Lawson station master’s cottage preserved for history

The former Lawson station master's residence, built in 1896, was the subject of a demolition application by Sydney Trains, which has been refused by the heritage division of the Office of Environment and Heritage.

The former Lawson station master's residence, built in 1896, was the subject of a demolition application by Sydney Trains, which has been refused by the heritage division of the Office of Environment and Heritage.

A significant piece of Lawson's rail history has been saved.

Sydney Trains had applied to the heritage division of the Office of Environment and Heritage to demolish the former Lawson station master's residence, built in 1896.

The demolition was part of Sydney Trains' upgrade to Lawson Station depot, which included the construction of a new depot building, landscaping and more car parking.

An Office of Environment and Heritage spokesperson said the application had been refused.

She said a new application from Sydney Rail had been approved last month, which involved locating the new maintenance depot and car parking further west, which allowed the station master's residence to be retained.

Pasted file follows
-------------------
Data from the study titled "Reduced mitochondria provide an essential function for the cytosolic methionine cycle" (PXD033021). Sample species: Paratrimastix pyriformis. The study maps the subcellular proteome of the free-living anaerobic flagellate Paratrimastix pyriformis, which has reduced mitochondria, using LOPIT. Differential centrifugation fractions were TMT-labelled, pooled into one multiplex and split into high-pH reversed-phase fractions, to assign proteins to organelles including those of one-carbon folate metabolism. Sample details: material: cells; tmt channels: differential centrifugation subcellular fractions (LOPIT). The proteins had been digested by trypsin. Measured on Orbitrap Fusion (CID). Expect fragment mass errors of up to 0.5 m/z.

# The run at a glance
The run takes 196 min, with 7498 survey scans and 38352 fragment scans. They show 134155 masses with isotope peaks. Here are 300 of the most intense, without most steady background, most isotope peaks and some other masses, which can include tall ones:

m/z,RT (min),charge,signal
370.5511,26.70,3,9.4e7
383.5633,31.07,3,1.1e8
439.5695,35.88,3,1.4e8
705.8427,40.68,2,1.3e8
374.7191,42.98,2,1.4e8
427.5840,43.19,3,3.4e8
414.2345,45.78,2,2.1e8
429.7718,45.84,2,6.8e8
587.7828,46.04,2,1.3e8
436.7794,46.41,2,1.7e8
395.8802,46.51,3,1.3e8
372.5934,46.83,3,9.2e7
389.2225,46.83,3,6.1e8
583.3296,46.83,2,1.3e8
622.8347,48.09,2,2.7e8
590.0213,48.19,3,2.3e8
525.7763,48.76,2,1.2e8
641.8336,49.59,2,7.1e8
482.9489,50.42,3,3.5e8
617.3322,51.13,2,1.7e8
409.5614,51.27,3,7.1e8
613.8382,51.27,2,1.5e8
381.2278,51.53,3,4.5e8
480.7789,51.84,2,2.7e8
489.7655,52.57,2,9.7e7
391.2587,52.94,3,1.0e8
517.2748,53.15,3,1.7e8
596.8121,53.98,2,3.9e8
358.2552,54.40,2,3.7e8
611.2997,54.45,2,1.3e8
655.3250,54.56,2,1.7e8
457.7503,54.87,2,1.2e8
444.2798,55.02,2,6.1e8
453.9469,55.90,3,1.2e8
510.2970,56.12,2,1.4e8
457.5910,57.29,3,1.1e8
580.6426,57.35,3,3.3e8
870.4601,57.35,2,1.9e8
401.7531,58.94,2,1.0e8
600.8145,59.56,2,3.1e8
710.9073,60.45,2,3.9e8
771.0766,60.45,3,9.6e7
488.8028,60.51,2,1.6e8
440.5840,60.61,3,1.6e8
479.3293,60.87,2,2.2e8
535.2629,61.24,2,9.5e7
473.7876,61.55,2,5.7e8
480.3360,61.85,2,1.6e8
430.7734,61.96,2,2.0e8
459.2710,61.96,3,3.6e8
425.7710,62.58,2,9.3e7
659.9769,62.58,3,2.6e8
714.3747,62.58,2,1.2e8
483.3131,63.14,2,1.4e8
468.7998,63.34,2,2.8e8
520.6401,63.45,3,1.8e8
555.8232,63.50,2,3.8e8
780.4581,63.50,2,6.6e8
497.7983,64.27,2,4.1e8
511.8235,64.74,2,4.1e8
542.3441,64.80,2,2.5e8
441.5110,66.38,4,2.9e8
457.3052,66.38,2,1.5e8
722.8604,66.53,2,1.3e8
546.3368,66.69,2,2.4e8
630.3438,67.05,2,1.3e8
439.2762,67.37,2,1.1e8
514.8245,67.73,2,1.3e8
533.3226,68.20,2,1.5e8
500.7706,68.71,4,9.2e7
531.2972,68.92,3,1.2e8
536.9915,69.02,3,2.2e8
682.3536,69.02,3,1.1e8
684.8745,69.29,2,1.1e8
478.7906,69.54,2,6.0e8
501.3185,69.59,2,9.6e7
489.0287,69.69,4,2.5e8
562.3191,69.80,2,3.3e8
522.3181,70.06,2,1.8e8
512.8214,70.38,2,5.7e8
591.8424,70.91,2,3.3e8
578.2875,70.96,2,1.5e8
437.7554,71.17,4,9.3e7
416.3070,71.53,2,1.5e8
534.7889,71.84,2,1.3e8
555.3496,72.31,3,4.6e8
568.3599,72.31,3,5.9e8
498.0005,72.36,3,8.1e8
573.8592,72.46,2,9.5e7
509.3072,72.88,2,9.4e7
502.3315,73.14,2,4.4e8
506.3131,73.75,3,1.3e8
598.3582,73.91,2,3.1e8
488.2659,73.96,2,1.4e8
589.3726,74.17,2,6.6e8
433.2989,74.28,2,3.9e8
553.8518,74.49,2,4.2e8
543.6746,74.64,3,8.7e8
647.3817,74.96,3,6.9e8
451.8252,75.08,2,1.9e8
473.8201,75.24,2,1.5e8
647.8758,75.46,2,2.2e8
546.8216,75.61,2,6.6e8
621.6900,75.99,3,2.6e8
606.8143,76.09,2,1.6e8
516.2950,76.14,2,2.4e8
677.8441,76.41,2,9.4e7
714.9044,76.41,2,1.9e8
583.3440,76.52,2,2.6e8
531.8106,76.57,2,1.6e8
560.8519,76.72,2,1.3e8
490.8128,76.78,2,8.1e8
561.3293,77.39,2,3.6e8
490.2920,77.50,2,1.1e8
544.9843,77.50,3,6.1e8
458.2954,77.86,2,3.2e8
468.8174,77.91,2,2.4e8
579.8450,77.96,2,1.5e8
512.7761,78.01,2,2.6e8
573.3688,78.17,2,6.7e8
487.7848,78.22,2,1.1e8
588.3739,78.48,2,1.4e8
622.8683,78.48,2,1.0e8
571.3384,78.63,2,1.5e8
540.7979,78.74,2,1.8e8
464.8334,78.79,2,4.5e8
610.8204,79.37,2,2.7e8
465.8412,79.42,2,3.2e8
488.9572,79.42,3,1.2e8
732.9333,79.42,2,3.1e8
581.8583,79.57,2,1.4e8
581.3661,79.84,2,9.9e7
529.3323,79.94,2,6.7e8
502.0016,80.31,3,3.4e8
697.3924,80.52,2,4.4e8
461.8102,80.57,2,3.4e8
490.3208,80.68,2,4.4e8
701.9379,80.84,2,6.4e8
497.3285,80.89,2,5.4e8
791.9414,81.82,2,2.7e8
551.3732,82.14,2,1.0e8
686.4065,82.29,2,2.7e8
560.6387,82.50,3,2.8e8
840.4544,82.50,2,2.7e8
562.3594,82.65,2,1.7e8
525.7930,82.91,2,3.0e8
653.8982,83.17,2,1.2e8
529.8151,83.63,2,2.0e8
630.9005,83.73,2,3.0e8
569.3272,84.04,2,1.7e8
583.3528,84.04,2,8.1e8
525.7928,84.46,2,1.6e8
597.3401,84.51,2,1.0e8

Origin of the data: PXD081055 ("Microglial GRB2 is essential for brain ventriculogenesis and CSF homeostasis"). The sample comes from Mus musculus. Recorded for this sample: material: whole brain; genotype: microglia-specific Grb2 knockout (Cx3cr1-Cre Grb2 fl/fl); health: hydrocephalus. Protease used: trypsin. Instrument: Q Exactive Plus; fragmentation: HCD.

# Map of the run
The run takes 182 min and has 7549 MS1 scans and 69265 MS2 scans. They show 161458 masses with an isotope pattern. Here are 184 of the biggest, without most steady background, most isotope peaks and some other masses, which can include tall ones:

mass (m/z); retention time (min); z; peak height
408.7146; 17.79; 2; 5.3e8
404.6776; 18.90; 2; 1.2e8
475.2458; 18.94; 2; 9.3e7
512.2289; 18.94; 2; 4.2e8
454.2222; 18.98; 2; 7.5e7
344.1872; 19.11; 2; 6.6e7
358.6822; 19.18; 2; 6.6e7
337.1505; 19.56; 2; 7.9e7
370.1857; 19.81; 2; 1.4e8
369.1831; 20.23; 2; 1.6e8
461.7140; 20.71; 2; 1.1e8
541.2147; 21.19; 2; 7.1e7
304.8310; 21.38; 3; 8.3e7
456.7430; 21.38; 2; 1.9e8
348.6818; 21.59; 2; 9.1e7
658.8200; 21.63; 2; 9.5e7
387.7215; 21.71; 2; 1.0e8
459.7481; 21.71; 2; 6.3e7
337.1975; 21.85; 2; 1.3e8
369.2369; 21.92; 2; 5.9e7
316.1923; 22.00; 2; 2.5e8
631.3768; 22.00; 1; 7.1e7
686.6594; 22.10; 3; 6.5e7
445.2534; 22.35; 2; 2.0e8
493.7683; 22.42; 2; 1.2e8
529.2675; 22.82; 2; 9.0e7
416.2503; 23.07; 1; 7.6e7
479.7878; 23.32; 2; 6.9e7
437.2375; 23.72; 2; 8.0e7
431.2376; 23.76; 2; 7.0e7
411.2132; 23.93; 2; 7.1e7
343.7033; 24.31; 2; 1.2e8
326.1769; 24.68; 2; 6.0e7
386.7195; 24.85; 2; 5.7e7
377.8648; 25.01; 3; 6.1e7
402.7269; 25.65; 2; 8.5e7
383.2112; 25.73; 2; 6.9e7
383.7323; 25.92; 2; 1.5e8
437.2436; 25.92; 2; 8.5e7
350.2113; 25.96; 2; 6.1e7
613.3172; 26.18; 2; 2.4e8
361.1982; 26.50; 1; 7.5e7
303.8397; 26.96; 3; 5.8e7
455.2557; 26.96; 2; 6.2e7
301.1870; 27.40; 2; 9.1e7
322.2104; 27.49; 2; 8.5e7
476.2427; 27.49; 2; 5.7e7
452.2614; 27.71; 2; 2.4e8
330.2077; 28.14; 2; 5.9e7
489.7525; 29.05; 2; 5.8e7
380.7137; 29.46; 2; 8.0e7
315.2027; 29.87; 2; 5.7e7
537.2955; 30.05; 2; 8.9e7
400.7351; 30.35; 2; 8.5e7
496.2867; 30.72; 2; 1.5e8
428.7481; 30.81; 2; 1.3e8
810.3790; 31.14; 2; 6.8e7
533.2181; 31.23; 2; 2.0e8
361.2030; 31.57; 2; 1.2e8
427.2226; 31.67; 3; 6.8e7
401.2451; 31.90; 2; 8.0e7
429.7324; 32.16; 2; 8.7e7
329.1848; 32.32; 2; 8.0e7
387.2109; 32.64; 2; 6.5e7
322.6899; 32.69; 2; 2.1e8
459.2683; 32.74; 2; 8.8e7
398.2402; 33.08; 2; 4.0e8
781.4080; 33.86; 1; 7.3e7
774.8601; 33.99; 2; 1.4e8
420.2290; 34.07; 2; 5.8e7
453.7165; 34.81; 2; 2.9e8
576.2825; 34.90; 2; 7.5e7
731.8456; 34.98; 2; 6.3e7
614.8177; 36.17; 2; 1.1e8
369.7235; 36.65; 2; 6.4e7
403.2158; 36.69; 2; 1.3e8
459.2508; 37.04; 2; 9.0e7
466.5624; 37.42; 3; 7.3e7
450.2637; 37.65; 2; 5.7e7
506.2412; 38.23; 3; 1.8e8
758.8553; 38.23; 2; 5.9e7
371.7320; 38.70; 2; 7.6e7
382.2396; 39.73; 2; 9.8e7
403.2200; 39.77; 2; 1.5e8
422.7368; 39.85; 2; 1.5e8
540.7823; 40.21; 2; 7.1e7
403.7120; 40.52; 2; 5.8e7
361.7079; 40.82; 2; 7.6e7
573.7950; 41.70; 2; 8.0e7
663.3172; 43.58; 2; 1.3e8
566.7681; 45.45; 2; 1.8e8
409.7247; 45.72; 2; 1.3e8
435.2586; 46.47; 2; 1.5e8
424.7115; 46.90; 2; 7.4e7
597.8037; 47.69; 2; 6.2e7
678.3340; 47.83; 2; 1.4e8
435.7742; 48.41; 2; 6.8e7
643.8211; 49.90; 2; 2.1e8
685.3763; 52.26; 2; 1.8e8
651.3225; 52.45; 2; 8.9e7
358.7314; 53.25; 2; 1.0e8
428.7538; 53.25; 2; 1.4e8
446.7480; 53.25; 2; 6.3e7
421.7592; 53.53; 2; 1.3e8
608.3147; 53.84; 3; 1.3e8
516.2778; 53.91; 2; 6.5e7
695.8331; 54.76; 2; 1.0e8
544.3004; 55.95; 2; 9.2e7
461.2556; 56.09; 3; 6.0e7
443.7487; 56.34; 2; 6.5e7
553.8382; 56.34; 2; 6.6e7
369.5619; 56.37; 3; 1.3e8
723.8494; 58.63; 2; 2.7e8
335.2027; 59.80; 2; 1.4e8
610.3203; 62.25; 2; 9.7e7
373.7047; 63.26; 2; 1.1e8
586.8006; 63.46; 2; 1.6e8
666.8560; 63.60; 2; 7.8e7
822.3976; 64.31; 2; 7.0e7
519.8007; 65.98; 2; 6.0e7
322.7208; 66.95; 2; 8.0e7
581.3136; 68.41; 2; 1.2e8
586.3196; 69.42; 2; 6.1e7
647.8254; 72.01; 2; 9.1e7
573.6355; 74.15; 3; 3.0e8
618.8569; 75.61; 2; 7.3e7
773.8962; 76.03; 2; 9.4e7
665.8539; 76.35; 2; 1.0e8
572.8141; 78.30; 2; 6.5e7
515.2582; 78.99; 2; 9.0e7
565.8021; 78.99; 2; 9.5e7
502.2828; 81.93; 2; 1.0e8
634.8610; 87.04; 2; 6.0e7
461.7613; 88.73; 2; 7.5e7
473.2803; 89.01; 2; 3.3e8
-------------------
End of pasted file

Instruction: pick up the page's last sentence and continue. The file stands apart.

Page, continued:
Earlier this year the Association of Concerned Mid-Mountains Residents had been particularly concerned at the prospect of the residence being demolished, saying it was one of the last original elements of the days when Lawson was a railway town.

Train drivers would pull up at Lawson's level station to take on water, clean out the fires and stop for refreshments, said local train enthusiast Colin Steele.

The homestead was used until the mid-1990s when it was abandoned due to cracking in the brickwork thought to have been caused by vibrations from major trackwork.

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